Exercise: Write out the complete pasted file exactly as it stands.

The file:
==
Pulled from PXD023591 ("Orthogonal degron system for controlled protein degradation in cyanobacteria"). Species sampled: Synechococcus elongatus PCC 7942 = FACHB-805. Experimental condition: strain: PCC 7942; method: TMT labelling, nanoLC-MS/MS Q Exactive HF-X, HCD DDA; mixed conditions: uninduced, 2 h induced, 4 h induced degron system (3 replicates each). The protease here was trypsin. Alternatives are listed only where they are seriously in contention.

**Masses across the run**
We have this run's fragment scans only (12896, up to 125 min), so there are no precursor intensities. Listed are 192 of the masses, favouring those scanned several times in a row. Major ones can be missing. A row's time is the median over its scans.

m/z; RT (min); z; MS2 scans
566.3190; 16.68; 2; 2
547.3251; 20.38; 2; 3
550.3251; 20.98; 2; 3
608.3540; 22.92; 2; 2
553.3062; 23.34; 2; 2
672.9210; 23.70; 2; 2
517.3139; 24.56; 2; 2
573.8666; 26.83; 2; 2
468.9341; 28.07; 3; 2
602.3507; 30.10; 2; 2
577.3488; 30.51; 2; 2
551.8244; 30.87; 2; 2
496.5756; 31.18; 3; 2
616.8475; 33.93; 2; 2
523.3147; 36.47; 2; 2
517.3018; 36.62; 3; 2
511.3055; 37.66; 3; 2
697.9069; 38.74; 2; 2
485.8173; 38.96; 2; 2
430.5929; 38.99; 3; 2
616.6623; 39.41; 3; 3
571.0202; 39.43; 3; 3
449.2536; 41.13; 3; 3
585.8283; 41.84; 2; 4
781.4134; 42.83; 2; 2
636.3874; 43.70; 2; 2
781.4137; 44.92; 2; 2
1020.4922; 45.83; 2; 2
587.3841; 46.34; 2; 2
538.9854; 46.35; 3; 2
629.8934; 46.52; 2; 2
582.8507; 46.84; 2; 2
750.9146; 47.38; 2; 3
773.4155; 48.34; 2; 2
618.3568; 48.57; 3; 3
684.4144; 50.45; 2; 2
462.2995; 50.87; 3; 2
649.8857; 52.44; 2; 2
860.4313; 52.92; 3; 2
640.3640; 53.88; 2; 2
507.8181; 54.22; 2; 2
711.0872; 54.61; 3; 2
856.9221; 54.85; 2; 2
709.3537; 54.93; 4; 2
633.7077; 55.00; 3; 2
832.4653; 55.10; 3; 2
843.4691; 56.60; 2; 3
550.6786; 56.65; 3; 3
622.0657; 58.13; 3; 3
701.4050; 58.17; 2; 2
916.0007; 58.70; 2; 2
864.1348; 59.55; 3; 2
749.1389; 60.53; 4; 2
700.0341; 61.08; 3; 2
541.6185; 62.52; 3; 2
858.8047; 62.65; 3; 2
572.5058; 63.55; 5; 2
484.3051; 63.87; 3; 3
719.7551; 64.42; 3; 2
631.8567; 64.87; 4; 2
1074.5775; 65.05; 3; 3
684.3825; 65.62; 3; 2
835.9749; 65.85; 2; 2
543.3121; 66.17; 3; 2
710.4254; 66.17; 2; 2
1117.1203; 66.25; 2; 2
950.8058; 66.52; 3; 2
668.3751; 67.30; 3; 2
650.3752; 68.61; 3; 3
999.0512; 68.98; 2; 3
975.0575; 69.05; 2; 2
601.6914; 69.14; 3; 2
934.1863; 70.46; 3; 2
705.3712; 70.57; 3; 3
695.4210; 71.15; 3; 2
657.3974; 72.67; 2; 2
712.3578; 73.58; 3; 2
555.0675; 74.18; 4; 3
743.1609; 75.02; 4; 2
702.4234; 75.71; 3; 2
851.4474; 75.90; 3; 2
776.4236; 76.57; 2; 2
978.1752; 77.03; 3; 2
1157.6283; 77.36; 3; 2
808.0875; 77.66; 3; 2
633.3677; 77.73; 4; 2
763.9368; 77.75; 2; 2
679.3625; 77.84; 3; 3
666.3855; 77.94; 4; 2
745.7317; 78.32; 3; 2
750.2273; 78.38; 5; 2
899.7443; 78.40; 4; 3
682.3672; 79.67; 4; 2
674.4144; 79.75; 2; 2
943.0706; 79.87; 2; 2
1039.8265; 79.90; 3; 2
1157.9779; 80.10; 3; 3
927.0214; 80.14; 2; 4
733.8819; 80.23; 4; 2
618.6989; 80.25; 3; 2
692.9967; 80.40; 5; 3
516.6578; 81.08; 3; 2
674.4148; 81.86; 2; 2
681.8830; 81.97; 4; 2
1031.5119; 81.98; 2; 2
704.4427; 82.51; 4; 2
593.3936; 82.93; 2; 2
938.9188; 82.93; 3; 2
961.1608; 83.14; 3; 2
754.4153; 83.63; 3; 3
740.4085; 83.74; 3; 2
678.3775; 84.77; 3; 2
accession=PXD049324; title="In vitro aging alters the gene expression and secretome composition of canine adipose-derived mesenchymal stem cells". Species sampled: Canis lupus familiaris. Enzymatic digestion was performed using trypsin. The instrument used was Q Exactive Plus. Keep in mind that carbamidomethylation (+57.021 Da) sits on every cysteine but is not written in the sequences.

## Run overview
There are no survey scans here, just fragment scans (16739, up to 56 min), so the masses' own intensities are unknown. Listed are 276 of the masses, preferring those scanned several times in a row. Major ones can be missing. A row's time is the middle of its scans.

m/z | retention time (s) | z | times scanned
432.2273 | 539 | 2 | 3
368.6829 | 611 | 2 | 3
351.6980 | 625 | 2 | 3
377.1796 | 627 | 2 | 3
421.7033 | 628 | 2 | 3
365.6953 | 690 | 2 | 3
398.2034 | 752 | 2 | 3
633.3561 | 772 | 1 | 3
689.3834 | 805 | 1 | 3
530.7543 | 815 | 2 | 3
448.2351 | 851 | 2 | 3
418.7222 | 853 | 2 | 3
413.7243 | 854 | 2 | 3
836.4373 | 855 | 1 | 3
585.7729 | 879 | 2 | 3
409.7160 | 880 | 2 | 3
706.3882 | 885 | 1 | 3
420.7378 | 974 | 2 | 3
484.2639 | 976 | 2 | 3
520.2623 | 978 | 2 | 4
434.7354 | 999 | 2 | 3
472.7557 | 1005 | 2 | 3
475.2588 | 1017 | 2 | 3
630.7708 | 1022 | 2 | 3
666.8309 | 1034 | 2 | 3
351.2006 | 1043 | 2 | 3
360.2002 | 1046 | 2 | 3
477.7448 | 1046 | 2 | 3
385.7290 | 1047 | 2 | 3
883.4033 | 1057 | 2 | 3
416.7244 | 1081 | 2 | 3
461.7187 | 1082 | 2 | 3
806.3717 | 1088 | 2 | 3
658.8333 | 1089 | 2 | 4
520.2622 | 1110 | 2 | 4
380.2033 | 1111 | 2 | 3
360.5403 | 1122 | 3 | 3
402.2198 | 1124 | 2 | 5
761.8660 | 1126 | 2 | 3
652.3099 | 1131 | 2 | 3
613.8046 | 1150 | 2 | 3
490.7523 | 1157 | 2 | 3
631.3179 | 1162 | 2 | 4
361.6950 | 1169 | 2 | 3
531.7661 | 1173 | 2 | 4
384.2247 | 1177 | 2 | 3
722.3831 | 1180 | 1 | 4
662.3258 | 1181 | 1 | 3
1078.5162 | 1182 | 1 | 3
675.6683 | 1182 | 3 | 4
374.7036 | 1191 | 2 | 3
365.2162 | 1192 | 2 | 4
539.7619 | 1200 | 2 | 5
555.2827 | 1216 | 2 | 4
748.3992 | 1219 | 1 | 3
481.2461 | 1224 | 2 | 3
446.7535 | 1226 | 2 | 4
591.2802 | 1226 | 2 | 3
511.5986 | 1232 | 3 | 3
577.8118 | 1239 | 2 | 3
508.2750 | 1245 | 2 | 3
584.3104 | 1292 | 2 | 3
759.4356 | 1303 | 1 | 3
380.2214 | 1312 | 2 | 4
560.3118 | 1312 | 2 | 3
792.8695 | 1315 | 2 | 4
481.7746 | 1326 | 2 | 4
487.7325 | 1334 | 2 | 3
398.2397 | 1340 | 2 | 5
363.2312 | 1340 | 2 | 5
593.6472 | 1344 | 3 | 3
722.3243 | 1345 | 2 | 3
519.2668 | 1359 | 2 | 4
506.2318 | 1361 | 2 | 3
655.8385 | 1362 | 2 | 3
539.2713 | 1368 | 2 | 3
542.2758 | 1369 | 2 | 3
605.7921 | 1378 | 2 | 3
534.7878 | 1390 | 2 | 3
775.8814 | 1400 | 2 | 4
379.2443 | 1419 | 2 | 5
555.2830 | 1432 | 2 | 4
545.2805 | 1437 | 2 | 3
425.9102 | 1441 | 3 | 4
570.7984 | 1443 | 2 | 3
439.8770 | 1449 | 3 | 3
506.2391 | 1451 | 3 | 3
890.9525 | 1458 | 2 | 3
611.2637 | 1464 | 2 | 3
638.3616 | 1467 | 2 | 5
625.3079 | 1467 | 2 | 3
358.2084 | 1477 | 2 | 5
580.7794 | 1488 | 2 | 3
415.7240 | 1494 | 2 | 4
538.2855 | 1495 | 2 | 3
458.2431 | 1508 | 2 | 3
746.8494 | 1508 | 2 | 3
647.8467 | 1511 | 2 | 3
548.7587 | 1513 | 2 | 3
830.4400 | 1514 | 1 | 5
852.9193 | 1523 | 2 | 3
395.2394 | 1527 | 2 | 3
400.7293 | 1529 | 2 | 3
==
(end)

Pulled from PXD023591 ("Orthogonal degron system for controlled protein degradation in cyanobacteria"). Species sampled: Synechococcus elongatus PCC 7942 = FACHB-805. Experimental condition: strain: PCC 7942; method: TMT labelling, nanoLC-MS/MS Q Exactive HF-X, HCD DDA; mixed conditions: uninduced, 2 h induced, 4 h induced degron system (3 replicates each). The protease here was trypsin. Alternatives are listed only where they are seriously in contention.

**Masses across the run**
We have this run's fragment scans only (12896, up to 125 min), so there are no precursor intensities. Listed are 192 of the masses, favouring those scanned several times in a row. Major ones can be missing. A row's time is the median over its scans.

m/z; RT (min); z; MS2 scans
566.3190; 16.68; 2; 2
547.3251; 20.38; 2; 3
550.3251; 20.98; 2; 3
608.3540; 22.92; 2; 2
553.3062; 23.34; 2; 2
672.9210; 23.70; 2; 2
517.3139; 24.56; 2; 2
573.8666; 26.83; 2; 2
468.9341; 28.07; 3; 2
602.3507; 30.10; 2; 2
577.3488; 30.51; 2; 2
551.8244; 30.87; 2; 2
496.5756; 31.18; 3; 2
616.8475; 33.93; 2; 2
523.3147; 36.47; 2; 2
517.3018; 36.62; 3; 2
511.3055; 37.66; 3; 2
697.9069; 38.74; 2; 2
485.8173; 38.96; 2; 2
430.5929; 38.99; 3; 2
616.6623; 39.41; 3; 3
571.0202; 39.43; 3; 3
449.2536; 41.13; 3; 3
585.8283; 41.84; 2; 4
781.4134; 42.83; 2; 2
636.3874; 43.70; 2; 2
781.4137; 44.92; 2; 2
1020.4922; 45.83; 2; 2
587.3841; 46.34; 2; 2
538.9854; 46.35; 3; 2
629.8934; 46.52; 2; 2
582.8507; 46.84; 2; 2
750.9146; 47.38; 2; 3
773.4155; 48.34; 2; 2
618.3568; 48.57; 3; 3
684.4144; 50.45; 2; 2
462.2995; 50.87; 3; 2
649.8857; 52.44; 2; 2
860.4313; 52.92; 3; 2
640.3640; 53.88; 2; 2
507.8181; 54.22; 2; 2
711.0872; 54.61; 3; 2
856.9221; 54.85; 2; 2
709.3537; 54.93; 4; 2
633.7077; 55.00; 3; 2
832.4653; 55.10; 3; 2
843.4691; 56.60; 2; 3
550.6786; 56.65; 3; 3
622.0657; 58.13; 3; 3
701.4050; 58.17; 2; 2
916.0007; 58.70; 2; 2
864.1348; 59.55; 3; 2
749.1389; 60.53; 4; 2
700.0341; 61.08; 3; 2
541.6185; 62.52; 3; 2
858.8047; 62.65; 3; 2
572.5058; 63.55; 5; 2
484.3051; 63.87; 3; 3
719.7551; 64.42; 3; 2
631.8567; 64.87; 4; 2
1074.5775; 65.05; 3; 3
684.3825; 65.62; 3; 2
835.9749; 65.85; 2; 2
543.3121; 66.17; 3; 2
710.4254; 66.17; 2; 2
1117.1203; 66.25; 2; 2
950.8058; 66.52; 3; 2
668.3751; 67.30; 3; 2
650.3752; 68.61; 3; 3
999.0512; 68.98; 2; 3
975.0575; 69.05; 2; 2
601.6914; 69.14; 3; 2
934.1863; 70.46; 3; 2
705.3712; 70.57; 3; 3
695.4210; 71.15; 3; 2
657.3974; 72.67; 2; 2
712.3578; 73.58; 3; 2
555.0675; 74.18; 4; 3
743.1609; 75.02; 4; 2
702.4234; 75.71; 3; 2
851.4474; 75.90; 3; 2
776.4236; 76.57; 2; 2
978.1752; 77.03; 3; 2
1157.6283; 77.36; 3; 2
808.0875; 77.66; 3; 2
633.3677; 77.73; 4; 2
763.9368; 77.75; 2; 2
679.3625; 77.84; 3; 3
666.3855; 77.94; 4; 2
745.7317; 78.32; 3; 2
750.2273; 78.38; 5; 2
899.7443; 78.40; 4; 3
682.3672; 79.67; 4; 2
674.4144; 79.75; 2; 2
943.0706; 79.87; 2; 2
1039.8265; 79.90; 3; 2
1157.9779; 80.10; 3; 3
927.0214; 80.14; 2; 4
733.8819; 80.23; 4; 2
618.6989; 80.25; 3; 2
692.9967; 80.40; 5; 3
516.6578; 81.08; 3; 2
674.4148; 81.86; 2; 2
681.8830; 81.97; 4; 2
1031.5119; 81.98; 2; 2
704.4427; 82.51; 4; 2
593.3936; 82.93; 2; 2
938.9188; 82.93; 3; 2
961.1608; 83.14; 3; 2
754.4153; 83.63; 3; 3
740.4085; 83.74; 3; 2
678.3775; 84.77; 3; 2
accession=PXD049324; title="In vitro aging alters the gene expression and secretome composition of canine adipose-derived mesenchymal stem cells". Species sampled: Canis lupus familiaris. Enzymatic digestion was performed using trypsin. The instrument used was Q Exactive Plus. Keep in mind that carbamidomethylation (+57.021 Da) sits on every cysteine but is not written in the sequences.

## Run overview
There are no survey scans here, just fragment scans (16739, up to 56 min), so the masses' own intensities are unknown. Listed are 276 of the masses, preferring those scanned several times in a row. Major ones can be missing. A row's time is the middle of its scans.

m/z | retention time (s) | z | times scanned
432.2273 | 539 | 2 | 3
368.6829 | 611 | 2 | 3
351.6980 | 625 | 2 | 3
377.1796 | 627 | 2 | 3
421.7033 | 628 | 2 | 3
365.6953 | 690 | 2 | 3
398.2034 | 752 | 2 | 3
633.3561 | 772 | 1 | 3
689.3834 | 805 | 1 | 3
530.7543 | 815 | 2 | 3
448.2351 | 851 | 2 | 3
418.7222 | 853 | 2 | 3
413.7243 | 854 | 2 | 3
836.4373 | 855 | 1 | 3
585.7729 | 879 | 2 | 3
409.7160 | 880 | 2 | 3
706.3882 | 885 | 1 | 3
420.7378 | 974 | 2 | 3
484.2639 | 976 | 2 | 3
520.2623 | 978 | 2 | 4
434.7354 | 999 | 2 | 3
472.7557 | 1005 | 2 | 3
475.2588 | 1017 | 2 | 3
630.7708 | 1022 | 2 | 3
666.8309 | 1034 | 2 | 3
351.2006 | 1043 | 2 | 3
360.2002 | 1046 | 2 | 3
477.7448 | 1046 | 2 | 3
385.7290 | 1047 | 2 | 3
883.4033 | 1057 | 2 | 3
416.7244 | 1081 | 2 | 3
461.7187 | 1082 | 2 | 3
806.3717 | 1088 | 2 | 3
658.8333 | 1089 | 2 | 4
520.2622 | 1110 | 2 | 4
380.2033 | 1111 | 2 | 3
360.5403 | 1122 | 3 | 3
402.2198 | 1124 | 2 | 5
761.8660 | 1126 | 2 | 3
652.3099 | 1131 | 2 | 3
613.8046 | 1150 | 2 | 3
490.7523 | 1157 | 2 | 3
631.3179 | 1162 | 2 | 4
361.6950 | 1169 | 2 | 3
531.7661 | 1173 | 2 | 4
384.2247 | 1177 | 2 | 3
722.3831 | 1180 | 1 | 4
662.3258 | 1181 | 1 | 3
1078.5162 | 1182 | 1 | 3
675.6683 | 1182 | 3 | 4
374.7036 | 1191 | 2 | 3
365.2162 | 1192 | 2 | 4
539.7619 | 1200 | 2 | 5
555.2827 | 1216 | 2 | 4
748.3992 | 1219 | 1 | 3
481.2461 | 1224 | 2 | 3
446.7535 | 1226 | 2 | 4
591.2802 | 1226 | 2 | 3
511.5986 | 1232 | 3 | 3
577.8118 | 1239 | 2 | 3
508.2750 | 1245 | 2 | 3
584.3104 | 1292 | 2 | 3
759.4356 | 1303 | 1 | 3
380.2214 | 1312 | 2 | 4
560.3118 | 1312 | 2 | 3
792.8695 | 1315 | 2 | 4
481.7746 | 1326 | 2 | 4
487.7325 | 1334 | 2 | 3
398.2397 | 1340 | 2 | 5
363.2312 | 1340 | 2 | 5
593.6472 | 1344 | 3 | 3
722.3243 | 1345 | 2 | 3
519.2668 | 1359 | 2 | 4
506.2318 | 1361 | 2 | 3
655.8385 | 1362 | 2 | 3
539.2713 | 1368 | 2 | 3
542.2758 | 1369 | 2 | 3
605.7921 | 1378 | 2 | 3
534.7878 | 1390 | 2 | 3
775.8814 | 1400 | 2 | 4
379.2443 | 1419 | 2 | 5
555.2830 | 1432 | 2 | 4
545.2805 | 1437 | 2 | 3
425.9102 | 1441 | 3 | 4
570.7984 | 1443 | 2 | 3
439.8770 | 1449 | 3 | 3
506.2391 | 1451 | 3 | 3
890.9525 | 1458 | 2 | 3
611.2637 | 1464 | 2 | 3
638.3616 | 1467 | 2 | 5
625.3079 | 1467 | 2 | 3
358.2084 | 1477 | 2 | 5
580.7794 | 1488 | 2 | 3
415.7240 | 1494 | 2 | 4
538.2855 | 1495 | 2 | 3
458.2431 | 1508 | 2 | 3
746.8494 | 1508 | 2 | 3
647.8467 | 1511 | 2 | 3
548.7587 | 1513 | 2 | 3
830.4400 | 1514 | 1 | 5
852.9193 | 1523 | 2 | 3
395.2394 | 1527 | 2 | 3
400.7293 | 1529 | 2 | 3